You’re both working in teaching, but you both also carry out your own research projects.

Could you tell me a little bit about those research projects and how they relate to the teaching you do here?


Yeah, thanks, Ash. So my main research that I’m doing at the moment is on helping to translate a text by a gentleman called Cyril of Alexandria. It’s a text from the fifth century AD. It falls within the genre of what’s sometimes called Christian apologetics, which is where Christians are defending the rationality of their faith and the rationality of theology against attacks from pagan intellectuals.

This particular text that I’m translating is called Against Julian. And it’s a text that was written against the apostate Emperor, Julian, who was a neo-Platonist. And he wrote a kind of polemical tract called Against the Galileans. ‘Galileans’ is basically his term for Christians. And of course, after him writing that text, tearing apart Christianity, arguing how silly it was, how irrational it was, how inferior it was to pagan philosophy – that motivated all the Christian philosophers to come out and defend Christianity.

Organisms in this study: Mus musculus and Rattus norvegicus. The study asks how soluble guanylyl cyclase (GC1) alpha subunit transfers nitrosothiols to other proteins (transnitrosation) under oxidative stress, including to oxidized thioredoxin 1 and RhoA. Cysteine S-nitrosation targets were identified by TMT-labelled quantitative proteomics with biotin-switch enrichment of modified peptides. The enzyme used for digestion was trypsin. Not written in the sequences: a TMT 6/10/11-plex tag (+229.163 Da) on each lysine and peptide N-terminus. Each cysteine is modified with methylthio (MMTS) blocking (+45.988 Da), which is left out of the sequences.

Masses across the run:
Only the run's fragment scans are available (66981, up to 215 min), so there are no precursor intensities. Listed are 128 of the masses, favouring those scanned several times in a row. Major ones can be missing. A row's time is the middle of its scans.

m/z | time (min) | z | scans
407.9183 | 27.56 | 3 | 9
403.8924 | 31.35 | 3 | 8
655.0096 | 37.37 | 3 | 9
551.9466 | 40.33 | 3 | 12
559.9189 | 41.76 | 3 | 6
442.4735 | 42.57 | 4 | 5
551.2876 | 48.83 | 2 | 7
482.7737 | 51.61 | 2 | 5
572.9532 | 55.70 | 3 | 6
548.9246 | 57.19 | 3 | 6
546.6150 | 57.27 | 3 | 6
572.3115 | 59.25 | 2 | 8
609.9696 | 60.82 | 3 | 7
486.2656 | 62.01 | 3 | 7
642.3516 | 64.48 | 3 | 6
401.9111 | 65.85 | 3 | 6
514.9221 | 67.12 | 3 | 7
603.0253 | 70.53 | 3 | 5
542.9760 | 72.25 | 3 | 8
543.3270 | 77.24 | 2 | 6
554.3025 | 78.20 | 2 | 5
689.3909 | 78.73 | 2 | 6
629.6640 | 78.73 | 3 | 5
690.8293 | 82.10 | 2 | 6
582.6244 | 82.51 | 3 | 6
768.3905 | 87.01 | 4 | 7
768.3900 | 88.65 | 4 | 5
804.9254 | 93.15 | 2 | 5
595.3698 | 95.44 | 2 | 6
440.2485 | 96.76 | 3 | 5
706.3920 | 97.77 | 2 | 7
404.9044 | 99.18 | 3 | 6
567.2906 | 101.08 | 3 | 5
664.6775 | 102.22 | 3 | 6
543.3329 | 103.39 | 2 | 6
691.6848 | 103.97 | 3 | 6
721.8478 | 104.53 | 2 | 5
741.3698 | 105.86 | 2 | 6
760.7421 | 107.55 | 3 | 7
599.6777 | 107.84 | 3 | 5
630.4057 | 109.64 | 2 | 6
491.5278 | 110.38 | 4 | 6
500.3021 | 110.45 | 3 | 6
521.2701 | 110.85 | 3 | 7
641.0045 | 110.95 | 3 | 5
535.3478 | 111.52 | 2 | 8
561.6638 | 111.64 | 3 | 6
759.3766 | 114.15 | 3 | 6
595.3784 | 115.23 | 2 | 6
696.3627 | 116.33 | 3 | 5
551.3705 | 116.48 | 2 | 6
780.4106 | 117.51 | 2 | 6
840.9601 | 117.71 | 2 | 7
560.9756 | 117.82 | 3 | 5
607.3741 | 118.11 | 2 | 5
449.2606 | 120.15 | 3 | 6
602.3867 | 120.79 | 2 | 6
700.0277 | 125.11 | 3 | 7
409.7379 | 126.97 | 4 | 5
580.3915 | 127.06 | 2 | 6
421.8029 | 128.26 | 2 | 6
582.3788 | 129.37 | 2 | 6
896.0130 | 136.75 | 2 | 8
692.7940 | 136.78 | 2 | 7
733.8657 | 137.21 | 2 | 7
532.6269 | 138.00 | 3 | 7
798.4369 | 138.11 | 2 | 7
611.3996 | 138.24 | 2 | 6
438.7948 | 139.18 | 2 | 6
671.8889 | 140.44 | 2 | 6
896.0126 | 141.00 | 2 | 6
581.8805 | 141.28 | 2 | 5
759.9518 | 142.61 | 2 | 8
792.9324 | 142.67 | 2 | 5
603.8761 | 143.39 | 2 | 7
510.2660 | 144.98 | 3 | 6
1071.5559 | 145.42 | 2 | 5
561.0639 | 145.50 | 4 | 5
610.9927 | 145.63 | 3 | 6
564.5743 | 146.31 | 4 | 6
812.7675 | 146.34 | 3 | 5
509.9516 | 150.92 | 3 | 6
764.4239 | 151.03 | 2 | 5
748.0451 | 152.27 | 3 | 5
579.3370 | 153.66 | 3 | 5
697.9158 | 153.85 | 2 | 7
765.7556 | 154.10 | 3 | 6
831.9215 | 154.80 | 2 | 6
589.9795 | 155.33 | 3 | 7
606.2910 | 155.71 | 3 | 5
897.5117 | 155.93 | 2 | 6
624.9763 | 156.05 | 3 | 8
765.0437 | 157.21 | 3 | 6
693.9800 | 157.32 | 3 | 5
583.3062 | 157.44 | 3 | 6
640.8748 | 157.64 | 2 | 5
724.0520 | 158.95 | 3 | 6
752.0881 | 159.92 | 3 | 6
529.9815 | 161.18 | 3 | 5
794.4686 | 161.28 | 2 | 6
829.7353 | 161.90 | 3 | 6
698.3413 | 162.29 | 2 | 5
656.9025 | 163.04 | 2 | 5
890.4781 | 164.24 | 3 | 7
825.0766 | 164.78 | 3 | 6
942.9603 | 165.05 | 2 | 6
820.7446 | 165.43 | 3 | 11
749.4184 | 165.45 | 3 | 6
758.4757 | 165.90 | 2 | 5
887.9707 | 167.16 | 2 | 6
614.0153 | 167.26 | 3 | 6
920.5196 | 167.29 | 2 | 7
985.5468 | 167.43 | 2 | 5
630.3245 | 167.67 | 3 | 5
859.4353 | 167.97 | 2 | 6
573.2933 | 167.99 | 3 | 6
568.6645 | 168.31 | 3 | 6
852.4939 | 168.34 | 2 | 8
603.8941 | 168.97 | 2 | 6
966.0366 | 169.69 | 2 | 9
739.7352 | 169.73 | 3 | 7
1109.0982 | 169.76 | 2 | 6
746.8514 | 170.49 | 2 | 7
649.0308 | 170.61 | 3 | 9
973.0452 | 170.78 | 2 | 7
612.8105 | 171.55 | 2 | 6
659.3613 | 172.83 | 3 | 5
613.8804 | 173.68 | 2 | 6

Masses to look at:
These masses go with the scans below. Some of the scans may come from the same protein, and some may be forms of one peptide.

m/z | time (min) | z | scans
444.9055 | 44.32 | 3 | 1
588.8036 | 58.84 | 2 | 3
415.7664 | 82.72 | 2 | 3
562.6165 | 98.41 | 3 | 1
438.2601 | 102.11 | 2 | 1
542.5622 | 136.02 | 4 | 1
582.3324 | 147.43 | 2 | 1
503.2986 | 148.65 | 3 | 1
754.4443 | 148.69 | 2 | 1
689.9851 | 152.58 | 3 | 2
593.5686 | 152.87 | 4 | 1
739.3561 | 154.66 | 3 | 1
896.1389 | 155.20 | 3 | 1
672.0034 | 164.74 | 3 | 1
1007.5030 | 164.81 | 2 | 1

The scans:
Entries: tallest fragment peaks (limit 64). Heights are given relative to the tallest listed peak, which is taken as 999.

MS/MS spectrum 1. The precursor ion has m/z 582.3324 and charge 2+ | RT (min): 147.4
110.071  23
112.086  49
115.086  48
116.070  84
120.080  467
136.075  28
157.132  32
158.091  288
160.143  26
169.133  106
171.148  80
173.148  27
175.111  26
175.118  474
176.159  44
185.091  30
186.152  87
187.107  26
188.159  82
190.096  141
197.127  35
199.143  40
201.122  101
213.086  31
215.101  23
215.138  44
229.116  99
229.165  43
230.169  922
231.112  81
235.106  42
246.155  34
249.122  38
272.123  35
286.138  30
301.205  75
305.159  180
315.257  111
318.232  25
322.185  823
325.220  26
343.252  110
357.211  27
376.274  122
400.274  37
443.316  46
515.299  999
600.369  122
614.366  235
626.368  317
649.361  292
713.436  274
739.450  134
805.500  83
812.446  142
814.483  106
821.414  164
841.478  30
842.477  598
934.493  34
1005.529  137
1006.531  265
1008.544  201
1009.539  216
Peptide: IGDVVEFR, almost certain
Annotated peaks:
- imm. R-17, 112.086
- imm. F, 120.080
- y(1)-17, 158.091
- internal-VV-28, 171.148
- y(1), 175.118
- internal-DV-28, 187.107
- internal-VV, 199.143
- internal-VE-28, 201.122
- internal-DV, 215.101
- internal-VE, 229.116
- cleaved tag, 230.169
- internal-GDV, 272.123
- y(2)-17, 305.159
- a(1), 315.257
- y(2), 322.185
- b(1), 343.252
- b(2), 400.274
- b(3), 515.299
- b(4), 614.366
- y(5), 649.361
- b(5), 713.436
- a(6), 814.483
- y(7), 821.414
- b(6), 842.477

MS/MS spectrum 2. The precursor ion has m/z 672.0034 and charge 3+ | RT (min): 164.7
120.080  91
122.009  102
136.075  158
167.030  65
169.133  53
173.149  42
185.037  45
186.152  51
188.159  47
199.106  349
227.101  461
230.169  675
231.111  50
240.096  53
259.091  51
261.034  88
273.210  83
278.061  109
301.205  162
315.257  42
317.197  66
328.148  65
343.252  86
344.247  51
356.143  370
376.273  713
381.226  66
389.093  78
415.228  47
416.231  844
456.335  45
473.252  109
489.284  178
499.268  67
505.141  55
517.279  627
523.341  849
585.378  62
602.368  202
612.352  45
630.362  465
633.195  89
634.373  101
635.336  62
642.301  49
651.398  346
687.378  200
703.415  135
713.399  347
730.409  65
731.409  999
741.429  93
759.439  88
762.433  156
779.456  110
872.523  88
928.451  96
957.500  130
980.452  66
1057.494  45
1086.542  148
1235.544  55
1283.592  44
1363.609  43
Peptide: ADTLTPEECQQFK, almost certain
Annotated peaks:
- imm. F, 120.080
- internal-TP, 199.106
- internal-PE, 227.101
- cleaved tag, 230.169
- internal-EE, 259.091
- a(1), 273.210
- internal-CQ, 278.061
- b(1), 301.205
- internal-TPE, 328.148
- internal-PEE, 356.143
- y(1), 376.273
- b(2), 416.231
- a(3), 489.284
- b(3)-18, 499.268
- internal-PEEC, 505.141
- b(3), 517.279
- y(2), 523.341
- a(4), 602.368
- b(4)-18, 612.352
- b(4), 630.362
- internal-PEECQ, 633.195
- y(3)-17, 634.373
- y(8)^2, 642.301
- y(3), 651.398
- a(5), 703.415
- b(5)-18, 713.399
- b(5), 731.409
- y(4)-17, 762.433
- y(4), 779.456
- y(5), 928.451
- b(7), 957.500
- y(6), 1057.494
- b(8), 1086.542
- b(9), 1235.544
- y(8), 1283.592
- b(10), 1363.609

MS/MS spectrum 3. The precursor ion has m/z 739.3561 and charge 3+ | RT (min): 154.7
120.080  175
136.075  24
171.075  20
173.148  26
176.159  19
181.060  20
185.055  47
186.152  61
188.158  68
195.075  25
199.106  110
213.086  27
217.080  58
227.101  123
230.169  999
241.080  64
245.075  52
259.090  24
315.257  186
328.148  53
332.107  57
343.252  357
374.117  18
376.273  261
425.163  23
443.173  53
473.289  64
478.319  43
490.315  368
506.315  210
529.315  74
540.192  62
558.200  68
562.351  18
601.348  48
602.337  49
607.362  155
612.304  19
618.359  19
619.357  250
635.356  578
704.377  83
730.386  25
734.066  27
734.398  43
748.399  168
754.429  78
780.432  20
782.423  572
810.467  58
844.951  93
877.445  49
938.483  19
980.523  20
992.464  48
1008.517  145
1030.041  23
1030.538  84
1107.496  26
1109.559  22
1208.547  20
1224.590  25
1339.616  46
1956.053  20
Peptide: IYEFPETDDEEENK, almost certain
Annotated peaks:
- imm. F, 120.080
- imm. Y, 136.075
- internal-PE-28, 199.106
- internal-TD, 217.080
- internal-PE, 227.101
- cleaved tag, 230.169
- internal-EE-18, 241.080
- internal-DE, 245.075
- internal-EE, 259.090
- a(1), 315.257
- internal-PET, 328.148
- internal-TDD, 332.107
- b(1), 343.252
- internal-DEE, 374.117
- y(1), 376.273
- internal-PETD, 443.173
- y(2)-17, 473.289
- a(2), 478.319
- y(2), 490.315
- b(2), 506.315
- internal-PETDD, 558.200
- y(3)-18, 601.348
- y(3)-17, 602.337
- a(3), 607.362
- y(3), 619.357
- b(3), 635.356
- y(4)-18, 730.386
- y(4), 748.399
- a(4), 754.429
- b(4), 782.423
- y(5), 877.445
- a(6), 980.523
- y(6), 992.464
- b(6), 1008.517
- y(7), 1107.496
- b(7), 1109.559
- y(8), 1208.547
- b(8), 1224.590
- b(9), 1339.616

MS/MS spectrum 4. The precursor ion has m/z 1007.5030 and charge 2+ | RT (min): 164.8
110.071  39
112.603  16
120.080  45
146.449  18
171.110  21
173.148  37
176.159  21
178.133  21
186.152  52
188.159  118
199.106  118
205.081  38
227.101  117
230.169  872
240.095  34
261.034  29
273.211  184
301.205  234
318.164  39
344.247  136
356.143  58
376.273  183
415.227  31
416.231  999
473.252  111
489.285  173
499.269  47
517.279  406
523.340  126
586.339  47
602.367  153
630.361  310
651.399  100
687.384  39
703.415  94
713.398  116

So, I’ve been working with some colleagues at ACU and overseas on translating that text – it hasn’t been translated into English before. So yeah, that’s been taking up a lot of my research time.

I actually brought in a section of the text, in probably the first week of my Greek class, just so we could practise reading some things aloud. Of course, they had no idea what it meant – we’d learned the alphabet. So you know, here’s something that I’ve been doing recently. And, you know, even though we’ve only had a few classes together, we can kind of still engage with some of it, we can start getting our mouths around some of these Greek foreign sounds.